Updated at 7:25 p.m.
They turned out in record numbers to witness the first postseason game played on District of Columbia soil in 79 years, and perhaps coax the home ballclub to victory in the pivotal third game of this five-game National League Division Series.
The 45,017 who crammed themselves into Nationals Park on a gorgeous Wednesday afternoon, though, could yell, scream and sing along to "Take on Me" when Michael Morse stepped to the plate until their vocal chords were damaged.
That still wouldn't have prevented Edwin Jackson from digging his team into another early hole, wouldn't have prevented a pressing Nationals lineup from continuing to strand runners in scoring position and wouldn't have prevented a previously air-tight bullpen from turning a manageable deficit into an 8-0 thumping at the hands of the Cardinals.
"To see the stadium full and people excited, it's a long time coming," third baseman Ryan Zimmerman said. "Unfortunately, we didn't give them too much to cheer about."
No, it's never a good sign when the emotional high point of the day was the ovation for Frank Robinson throwing out the ceremonial first pitch, not anything that happened after Jackson threw the actual first pitch.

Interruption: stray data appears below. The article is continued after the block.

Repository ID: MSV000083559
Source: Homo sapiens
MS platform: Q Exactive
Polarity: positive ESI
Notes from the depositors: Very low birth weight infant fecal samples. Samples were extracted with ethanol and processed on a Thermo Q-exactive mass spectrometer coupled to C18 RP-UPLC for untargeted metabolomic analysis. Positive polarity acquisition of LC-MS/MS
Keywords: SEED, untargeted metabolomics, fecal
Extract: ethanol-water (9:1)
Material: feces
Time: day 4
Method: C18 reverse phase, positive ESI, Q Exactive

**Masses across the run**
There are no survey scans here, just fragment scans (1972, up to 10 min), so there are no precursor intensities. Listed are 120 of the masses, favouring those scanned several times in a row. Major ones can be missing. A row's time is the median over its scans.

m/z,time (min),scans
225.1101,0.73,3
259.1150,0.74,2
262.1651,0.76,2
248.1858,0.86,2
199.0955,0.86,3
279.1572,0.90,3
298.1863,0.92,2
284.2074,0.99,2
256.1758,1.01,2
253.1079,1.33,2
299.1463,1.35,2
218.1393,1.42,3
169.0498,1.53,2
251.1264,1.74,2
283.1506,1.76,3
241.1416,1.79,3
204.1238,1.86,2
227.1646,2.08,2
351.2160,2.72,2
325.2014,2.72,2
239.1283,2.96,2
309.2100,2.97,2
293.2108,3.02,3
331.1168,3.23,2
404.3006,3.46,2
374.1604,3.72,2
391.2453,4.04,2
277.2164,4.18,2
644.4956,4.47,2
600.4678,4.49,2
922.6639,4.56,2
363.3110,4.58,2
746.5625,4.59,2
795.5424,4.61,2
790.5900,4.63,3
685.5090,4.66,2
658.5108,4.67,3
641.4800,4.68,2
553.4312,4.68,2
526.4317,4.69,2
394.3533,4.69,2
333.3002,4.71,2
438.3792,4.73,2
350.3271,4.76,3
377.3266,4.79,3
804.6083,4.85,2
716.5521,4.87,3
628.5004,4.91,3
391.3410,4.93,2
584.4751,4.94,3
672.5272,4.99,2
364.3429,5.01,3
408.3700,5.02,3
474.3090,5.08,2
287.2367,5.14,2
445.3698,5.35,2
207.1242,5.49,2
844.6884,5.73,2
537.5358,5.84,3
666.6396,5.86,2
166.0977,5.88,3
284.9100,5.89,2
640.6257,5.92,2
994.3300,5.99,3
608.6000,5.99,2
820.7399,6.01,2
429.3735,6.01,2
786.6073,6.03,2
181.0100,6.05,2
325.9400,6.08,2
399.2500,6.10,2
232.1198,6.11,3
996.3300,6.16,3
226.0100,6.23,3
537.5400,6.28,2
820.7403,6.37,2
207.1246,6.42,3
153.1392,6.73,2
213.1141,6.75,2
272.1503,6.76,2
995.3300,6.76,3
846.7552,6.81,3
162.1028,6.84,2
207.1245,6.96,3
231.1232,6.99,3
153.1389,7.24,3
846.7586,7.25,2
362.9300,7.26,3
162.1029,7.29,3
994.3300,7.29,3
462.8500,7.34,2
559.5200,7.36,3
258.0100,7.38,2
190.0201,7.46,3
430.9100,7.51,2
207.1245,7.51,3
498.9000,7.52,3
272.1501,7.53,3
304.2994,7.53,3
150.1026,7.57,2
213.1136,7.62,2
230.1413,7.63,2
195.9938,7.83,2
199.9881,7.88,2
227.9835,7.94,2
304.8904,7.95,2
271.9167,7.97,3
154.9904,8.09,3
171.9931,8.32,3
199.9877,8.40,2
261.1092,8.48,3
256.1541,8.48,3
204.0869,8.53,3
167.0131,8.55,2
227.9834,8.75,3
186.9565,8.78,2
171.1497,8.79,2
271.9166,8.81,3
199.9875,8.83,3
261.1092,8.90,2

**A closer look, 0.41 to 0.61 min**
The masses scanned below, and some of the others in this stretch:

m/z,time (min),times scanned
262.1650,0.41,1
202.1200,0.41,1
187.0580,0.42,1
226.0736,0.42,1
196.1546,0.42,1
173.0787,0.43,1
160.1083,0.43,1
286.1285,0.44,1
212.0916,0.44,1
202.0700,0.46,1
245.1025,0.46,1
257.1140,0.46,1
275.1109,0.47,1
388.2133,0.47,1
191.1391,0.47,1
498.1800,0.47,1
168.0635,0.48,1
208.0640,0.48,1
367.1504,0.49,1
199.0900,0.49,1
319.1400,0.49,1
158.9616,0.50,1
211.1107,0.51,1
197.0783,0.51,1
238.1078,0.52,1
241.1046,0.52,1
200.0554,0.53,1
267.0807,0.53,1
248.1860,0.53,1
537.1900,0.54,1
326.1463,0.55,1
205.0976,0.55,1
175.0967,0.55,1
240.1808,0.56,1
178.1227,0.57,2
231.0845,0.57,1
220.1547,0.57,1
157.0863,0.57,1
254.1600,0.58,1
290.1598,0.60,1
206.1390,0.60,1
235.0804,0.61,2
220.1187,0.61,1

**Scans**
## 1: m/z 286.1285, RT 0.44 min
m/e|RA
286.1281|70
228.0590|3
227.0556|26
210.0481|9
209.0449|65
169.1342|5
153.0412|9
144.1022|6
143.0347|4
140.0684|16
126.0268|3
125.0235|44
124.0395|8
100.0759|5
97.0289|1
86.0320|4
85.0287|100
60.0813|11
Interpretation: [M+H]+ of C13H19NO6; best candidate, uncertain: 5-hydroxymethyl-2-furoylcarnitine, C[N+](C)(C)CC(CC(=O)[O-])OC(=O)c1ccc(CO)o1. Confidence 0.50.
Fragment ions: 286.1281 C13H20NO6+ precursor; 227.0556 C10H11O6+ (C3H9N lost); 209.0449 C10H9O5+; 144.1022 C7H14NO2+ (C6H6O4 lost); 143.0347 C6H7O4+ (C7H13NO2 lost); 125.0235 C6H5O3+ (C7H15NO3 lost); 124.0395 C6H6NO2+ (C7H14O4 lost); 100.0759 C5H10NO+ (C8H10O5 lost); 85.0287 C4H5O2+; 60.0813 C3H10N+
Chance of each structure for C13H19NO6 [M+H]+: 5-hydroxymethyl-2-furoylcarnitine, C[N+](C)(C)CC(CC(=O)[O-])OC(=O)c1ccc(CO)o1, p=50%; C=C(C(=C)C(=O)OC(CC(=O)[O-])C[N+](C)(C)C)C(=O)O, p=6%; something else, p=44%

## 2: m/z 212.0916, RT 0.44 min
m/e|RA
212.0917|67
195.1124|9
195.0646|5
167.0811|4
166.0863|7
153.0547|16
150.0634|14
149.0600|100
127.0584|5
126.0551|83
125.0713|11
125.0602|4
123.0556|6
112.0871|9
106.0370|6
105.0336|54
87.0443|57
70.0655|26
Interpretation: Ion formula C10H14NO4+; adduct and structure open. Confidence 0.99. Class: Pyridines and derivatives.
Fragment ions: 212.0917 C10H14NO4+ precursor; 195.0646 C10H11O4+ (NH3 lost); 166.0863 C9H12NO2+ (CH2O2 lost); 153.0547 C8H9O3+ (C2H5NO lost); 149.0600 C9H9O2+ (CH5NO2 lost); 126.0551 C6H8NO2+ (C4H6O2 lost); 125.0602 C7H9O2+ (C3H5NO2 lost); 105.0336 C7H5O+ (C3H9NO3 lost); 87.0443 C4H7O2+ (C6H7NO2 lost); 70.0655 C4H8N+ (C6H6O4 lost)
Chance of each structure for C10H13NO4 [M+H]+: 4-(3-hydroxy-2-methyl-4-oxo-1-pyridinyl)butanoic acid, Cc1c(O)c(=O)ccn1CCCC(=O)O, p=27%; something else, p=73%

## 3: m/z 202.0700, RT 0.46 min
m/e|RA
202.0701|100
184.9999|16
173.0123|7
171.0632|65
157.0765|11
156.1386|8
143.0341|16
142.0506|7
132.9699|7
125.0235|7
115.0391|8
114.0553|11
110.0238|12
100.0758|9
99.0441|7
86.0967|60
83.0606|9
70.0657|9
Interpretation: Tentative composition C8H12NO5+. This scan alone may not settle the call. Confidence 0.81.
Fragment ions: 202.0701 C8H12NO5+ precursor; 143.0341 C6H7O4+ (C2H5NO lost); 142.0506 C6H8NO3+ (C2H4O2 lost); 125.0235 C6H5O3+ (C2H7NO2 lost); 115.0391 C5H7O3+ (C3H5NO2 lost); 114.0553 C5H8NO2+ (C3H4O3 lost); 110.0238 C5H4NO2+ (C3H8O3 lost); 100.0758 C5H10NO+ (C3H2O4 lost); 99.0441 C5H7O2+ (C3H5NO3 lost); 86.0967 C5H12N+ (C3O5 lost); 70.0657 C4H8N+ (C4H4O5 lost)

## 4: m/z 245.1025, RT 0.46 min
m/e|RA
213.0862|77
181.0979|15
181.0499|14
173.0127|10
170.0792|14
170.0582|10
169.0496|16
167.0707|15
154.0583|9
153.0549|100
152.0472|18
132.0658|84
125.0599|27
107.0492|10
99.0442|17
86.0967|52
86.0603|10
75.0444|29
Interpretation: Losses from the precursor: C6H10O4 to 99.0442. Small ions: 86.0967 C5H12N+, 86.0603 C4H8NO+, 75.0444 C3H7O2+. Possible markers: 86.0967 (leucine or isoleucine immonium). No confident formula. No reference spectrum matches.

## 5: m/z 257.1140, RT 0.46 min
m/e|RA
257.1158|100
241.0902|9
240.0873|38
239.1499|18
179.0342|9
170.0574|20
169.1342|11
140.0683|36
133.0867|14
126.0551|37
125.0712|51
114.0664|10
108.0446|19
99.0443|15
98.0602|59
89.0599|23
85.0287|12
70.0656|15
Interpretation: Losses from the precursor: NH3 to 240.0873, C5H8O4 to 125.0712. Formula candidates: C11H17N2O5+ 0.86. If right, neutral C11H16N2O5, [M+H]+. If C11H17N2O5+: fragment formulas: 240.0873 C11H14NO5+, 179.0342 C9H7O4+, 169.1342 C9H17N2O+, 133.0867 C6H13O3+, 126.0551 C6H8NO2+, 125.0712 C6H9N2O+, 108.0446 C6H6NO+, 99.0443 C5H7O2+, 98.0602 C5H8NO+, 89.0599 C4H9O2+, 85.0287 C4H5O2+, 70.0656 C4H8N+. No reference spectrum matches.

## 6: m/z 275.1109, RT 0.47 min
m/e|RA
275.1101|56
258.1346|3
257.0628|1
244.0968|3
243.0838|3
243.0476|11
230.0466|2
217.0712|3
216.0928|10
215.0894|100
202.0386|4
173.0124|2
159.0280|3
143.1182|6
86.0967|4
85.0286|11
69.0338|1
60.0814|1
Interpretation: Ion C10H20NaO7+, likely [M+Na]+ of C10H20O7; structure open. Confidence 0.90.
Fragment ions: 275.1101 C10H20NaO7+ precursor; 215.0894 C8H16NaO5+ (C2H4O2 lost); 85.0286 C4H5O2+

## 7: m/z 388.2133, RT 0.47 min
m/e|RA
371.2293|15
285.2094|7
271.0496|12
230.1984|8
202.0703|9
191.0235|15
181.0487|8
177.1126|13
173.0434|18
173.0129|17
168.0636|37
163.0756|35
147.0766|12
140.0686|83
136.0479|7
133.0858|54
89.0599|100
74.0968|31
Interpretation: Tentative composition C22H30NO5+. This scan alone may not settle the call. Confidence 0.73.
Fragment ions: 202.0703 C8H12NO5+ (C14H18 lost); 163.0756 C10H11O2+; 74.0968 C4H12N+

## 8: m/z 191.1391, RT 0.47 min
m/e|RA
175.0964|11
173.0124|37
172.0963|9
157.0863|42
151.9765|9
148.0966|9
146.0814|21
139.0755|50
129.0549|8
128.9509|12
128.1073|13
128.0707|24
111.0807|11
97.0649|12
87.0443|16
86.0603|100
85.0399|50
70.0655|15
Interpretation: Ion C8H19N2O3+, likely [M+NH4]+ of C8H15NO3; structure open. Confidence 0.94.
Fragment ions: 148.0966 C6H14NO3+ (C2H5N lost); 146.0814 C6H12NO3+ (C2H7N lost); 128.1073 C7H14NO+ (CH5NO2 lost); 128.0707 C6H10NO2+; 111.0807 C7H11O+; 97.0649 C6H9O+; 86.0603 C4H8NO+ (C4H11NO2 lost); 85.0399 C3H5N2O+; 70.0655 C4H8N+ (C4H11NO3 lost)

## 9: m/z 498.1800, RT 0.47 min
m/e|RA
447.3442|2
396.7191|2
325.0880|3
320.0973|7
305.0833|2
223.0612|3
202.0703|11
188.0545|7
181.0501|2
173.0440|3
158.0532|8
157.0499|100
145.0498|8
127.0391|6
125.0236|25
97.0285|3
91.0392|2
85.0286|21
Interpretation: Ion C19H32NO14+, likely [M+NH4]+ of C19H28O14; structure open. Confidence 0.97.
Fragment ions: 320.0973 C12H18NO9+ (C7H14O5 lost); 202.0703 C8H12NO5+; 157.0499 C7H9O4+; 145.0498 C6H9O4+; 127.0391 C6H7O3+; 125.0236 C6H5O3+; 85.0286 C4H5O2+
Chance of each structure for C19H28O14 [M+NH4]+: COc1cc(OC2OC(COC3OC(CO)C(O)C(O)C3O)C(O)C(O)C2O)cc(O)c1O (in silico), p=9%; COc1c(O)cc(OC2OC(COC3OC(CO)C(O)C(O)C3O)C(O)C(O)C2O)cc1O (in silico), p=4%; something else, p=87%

Needing a big performance from someone, anyone, in attempt to turn this series back in their favor, the Nationals instead laid their second straight egg against the defending World Series champions and now find their once-charmed season on life support.
After a disheartening, 12-4 loss Monday in St. Louis, the Nationals returned home knowing they could take this series simply by winning twice in three days. They'll now have to win on back-to-back days, staring elimination in the face after their second-straight lopsided loss.
"Getting boat-raced is never fun, but a loss is a loss," shortstop Ian Desmonds said. "If you lose 1-0 or 8-0, it doesn't matter. At the end of the day, it's 2-1 and we've got a ballgame to play tomorrow."
For a team that led the major leagues with 98 wins, this will be the first taste of real adversity in more than six months. Whether desperation brings out the best in this postseason-inexperienced bunch remains to be seen.
"I take nothing for granted," manager Davey Johnson said. "We are not out of this by a long shot. ... Shoot, I've had my back to worse walls than this. I like my ballclub, and I think we'll come out and play a good game tomorrow."
The way things played out today, perhaps a little desperation is in order. The Nationals can't claim their calm and carefree approach to date in this series has worked.
Whatever struggles the Nationals endured today on the mound or at the plate certainly weren't from lack of fan support. The ballpark was throbbing from the moment players were introduced a full 30 minutes before first pitch and kept coming back to life every time a big situation arose.
"I think our fan base and the city and the surrounding area can be proud of this team, and we can be proud of our fans," right fielder Jayson Werth said. "They showed up today and did a great job."
The home team simply couldn't produce in any of those situations to give the fans what they so desperately wanted.
It didn't help that Jackson dug them into another early hole, giving up four runs through his first two innings.